Possession of a gambling device; penalty; affirmative defense.
(1) A person commits the offense of possession of a gambling device if he or she manufactures, sells, transports, places, possesses, or conducts or negotiates any transaction affecting or designed to affect ownership, custody, or use of any gambling device, knowing that it shall be used in the advancement of unlawful gambling activity.
(2) The owner or operator of a retail establishment who is not a manufacturer, distributor, or seller of mechanical amusement devices as defined under the Mechanical Amusement Device Tax Act, shall have an affirmative defense to possession of a gambling device described in subsection (1) of this section if the device bears an unexpired mechanical amusement device decal as required by such act. However, such affirmative defense may be overcome if the owner or operator had actual knowledge that operation of the device constituted unlawful gambling activity at any time such device was operated on the premises of the retail establishment.
(3) Notwithstanding any other provisions of this section, any mechanical game or device classified by the federal government as an illegal gambling device and requiring a federal Gambling Device Tax Stamp as required by the Internal Revenue Service in its administration of 26 U.S.C. 4461 and 4462, amended July 1, 1965, by Public Law 89-44, is hereby declared to be illegal.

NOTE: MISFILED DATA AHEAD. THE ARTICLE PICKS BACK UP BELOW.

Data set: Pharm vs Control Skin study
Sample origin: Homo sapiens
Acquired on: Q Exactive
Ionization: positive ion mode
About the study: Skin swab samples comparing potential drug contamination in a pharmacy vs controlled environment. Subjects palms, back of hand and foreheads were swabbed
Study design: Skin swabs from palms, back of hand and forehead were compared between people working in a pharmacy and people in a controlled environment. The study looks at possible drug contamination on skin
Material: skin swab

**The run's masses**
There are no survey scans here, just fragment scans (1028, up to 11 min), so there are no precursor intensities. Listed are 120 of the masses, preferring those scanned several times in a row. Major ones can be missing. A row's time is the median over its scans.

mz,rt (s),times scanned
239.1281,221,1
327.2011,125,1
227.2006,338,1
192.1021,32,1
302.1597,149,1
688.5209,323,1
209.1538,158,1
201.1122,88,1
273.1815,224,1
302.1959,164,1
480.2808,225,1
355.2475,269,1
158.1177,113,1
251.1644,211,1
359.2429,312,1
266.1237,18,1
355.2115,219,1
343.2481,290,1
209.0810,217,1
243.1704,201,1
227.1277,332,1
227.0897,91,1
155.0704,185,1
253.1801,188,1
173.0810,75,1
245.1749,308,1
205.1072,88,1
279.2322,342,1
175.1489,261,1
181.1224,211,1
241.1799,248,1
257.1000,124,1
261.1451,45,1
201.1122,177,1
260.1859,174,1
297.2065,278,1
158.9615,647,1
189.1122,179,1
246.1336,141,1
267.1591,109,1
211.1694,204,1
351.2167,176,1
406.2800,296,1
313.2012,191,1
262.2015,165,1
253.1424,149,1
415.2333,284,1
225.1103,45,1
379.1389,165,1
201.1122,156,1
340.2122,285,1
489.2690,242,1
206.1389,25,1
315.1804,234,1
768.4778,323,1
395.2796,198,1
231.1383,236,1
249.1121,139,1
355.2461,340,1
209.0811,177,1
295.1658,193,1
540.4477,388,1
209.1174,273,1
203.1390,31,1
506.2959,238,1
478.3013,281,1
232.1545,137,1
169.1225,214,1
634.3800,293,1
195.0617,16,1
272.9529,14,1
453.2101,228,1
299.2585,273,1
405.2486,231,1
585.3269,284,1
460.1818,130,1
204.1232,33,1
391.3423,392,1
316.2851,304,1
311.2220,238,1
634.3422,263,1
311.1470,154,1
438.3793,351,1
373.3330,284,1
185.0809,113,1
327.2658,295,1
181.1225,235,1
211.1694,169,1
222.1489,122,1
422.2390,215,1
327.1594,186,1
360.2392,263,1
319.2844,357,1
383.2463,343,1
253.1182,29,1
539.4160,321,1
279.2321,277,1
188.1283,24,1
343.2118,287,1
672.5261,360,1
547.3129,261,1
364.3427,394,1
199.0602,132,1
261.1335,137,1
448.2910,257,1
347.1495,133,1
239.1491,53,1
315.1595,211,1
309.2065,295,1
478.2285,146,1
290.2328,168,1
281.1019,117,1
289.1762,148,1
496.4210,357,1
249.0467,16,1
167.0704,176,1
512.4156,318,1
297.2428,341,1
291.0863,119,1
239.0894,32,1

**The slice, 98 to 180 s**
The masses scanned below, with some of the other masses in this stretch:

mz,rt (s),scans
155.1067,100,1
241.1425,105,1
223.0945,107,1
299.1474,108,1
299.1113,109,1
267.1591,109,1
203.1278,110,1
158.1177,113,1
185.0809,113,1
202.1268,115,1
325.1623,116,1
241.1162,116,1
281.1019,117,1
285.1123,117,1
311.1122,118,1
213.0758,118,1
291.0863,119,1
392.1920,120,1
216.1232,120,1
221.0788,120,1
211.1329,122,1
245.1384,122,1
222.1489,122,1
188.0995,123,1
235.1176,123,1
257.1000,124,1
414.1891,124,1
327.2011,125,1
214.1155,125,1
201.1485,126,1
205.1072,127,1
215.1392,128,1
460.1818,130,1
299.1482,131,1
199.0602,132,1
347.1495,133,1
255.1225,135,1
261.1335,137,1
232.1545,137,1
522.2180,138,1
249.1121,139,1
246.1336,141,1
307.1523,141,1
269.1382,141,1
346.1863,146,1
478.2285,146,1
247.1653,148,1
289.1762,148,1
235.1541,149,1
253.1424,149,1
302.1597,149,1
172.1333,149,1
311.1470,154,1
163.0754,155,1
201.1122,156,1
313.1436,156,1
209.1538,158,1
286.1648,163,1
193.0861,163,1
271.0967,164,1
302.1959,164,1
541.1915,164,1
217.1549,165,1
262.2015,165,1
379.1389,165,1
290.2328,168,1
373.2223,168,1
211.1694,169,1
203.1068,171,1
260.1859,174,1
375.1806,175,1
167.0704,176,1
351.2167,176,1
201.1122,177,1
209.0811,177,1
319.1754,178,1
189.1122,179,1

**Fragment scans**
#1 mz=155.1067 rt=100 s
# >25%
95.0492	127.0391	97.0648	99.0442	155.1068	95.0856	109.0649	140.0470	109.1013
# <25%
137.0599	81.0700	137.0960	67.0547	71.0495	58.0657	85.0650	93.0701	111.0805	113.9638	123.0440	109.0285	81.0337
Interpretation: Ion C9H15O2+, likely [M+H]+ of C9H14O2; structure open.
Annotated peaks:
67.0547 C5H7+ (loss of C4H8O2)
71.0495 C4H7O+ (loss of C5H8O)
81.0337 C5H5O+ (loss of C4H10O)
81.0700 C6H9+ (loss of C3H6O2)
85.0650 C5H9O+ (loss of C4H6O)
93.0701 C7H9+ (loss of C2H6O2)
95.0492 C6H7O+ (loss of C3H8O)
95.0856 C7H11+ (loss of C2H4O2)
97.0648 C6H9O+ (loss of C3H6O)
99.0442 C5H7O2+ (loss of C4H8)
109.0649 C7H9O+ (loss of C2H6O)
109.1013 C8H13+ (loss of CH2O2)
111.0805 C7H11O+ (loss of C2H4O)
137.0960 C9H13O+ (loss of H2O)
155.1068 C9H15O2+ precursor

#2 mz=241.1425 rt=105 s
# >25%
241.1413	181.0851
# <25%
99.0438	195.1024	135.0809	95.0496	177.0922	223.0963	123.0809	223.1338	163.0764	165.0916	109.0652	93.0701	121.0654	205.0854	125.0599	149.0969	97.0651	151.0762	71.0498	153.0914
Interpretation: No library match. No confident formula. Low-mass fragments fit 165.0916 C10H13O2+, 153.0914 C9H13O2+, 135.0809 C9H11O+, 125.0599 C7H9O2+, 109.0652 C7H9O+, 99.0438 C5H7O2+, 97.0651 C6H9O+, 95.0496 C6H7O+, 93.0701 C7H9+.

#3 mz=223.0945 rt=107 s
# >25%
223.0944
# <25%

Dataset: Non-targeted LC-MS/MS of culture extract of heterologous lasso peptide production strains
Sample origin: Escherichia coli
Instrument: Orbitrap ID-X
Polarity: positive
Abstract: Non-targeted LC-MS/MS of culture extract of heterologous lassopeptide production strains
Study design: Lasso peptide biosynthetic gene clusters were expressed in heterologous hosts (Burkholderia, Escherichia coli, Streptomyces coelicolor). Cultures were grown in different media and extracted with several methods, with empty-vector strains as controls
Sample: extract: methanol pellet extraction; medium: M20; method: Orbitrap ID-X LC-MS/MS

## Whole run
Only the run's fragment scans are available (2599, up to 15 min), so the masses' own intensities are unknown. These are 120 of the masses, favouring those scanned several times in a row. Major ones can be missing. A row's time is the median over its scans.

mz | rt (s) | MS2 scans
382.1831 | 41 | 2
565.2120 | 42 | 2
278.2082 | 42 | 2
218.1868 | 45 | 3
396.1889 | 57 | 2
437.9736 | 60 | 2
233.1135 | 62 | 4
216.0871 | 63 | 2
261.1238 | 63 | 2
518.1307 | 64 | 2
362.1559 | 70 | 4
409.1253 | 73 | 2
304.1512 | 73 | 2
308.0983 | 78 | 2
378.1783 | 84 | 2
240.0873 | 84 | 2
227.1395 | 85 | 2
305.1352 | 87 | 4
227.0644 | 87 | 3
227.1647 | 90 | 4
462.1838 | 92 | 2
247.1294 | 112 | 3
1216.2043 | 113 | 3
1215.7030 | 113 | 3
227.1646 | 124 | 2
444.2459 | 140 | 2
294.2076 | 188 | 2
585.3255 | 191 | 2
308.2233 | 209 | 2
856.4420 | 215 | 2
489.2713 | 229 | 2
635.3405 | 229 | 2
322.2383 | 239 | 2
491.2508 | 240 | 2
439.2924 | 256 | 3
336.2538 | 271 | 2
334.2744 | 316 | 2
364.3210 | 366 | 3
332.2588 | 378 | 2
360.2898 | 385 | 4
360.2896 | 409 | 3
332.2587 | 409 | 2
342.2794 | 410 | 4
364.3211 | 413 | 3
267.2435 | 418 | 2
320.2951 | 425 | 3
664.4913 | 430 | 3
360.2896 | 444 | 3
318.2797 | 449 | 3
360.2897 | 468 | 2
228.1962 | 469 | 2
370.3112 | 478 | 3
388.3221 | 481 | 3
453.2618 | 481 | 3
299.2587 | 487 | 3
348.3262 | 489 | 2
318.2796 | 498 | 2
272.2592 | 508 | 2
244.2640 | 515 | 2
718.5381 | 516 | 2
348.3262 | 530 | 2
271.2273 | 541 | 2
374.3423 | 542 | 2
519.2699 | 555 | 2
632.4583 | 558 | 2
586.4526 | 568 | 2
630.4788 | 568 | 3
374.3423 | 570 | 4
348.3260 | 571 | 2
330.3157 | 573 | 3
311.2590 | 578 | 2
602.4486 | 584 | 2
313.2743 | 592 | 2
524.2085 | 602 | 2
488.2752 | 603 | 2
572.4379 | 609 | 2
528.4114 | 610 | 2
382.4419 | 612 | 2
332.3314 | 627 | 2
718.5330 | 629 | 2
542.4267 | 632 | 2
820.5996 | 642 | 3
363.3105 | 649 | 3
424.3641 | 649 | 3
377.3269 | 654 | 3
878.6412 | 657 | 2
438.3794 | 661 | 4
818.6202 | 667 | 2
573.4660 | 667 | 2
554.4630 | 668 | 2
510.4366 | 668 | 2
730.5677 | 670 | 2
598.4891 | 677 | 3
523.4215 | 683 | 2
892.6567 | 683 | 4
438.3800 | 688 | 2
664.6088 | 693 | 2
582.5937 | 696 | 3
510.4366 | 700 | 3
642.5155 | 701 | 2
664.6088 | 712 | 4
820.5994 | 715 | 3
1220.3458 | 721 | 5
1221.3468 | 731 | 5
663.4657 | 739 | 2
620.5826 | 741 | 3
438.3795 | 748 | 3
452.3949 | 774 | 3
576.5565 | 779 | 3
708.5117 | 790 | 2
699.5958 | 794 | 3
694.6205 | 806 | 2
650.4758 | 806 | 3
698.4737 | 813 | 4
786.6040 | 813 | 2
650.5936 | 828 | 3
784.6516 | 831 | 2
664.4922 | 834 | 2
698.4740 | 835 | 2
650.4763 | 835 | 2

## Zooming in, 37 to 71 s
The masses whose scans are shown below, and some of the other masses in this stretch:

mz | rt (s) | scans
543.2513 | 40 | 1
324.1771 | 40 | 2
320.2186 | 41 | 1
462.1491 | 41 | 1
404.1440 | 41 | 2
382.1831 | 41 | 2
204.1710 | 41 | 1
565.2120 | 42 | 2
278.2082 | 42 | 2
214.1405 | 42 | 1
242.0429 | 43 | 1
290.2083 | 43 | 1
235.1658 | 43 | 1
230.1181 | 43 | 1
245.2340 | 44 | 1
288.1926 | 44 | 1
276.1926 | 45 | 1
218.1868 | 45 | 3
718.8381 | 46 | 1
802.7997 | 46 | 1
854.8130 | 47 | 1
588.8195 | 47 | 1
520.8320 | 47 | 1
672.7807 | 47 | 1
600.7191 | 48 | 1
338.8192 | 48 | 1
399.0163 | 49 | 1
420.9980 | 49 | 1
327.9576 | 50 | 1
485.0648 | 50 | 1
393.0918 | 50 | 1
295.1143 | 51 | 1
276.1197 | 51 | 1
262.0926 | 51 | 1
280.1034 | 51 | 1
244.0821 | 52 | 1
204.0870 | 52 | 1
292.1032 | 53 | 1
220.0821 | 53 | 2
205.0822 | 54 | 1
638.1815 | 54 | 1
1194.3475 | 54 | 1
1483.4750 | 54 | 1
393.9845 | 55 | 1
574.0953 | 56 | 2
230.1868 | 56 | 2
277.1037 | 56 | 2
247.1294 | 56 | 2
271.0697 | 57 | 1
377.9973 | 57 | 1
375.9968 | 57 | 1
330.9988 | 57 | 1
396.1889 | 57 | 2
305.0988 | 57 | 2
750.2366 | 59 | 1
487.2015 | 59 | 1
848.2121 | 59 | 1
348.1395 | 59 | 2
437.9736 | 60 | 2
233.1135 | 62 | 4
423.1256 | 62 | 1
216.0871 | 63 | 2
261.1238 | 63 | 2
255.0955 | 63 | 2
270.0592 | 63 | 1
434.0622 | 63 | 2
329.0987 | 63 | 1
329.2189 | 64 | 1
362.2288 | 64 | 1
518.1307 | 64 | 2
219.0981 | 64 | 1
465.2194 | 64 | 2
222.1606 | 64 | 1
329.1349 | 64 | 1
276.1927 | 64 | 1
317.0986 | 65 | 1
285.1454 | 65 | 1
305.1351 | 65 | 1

(4) Possession of a gambling device is a Class II misdemeanor.
Source:Laws 1977, LB 38, § 223; Laws 1978, LB 900, § 2; Laws 1979, LB 152, § 7; Laws 1987, LB 523, § 4; Laws 2019, LB538, § 1.
Mechanical Amusement Device Tax Act, see section 77-3011.
Subsection (1) of this section is severable from the remaining invalid portion of the statute. Evidence that devices were seen in bars being played by patrons shows knowledge that defendant tavern owners knew the machines, with no purpose except as "gambling devices," were used in gambling activity and was sufficient to prove defendants violated subsection (1) of this section. Subsection (2) of this section is unconstitutional for being in contravention of the express provisions of Neb. Const. art. III, section 24, which defines "games of chance" and "prize." State ex rel. Spire v. Strawberries, Inc., 239 Neb. 1, 473 N.W.2d 428 (1991).
Coin-operated electronic and video machines equipped with reset switches and meters permanently recording replays awarded are gambling devices within the meaning of this section. State v. Dodge City, 238 Neb. 439, 470 N.W.2d 795 (1991).
A gambling device is one which is used or usable to bet something of value on the outcome of a future event, which outcome is determined by an element of chance, unless the device falls within one of the exceptions contained in section 28-1101(4). State v. Two IGT Video Poker Games, 237 Neb. 145, 465 N.W.2d 453 (1991).
Free replay credits are a credit or promise involving extension of a service or entertainment and are thus something of value. State v. Two IGT Video Poker Games, 237 Neb. 145, 465 N.W.2d 453 (1991).
Statutes prohibiting possession or use of gambling devices and providing their forfeiture are a valid exercise of the State's power. State v. Two IGT Video Poker Games, 237 Neb. 145, 465 N.W.2d 453 (1991).
The definition of "gambling device" contained in section 28-1101(5), when taken in the context of this section, is not unconstitutionally overbroad. State v. Two IGT Video Poker Games, 237 Neb. 145, 465 N.W.2d 453 (1991).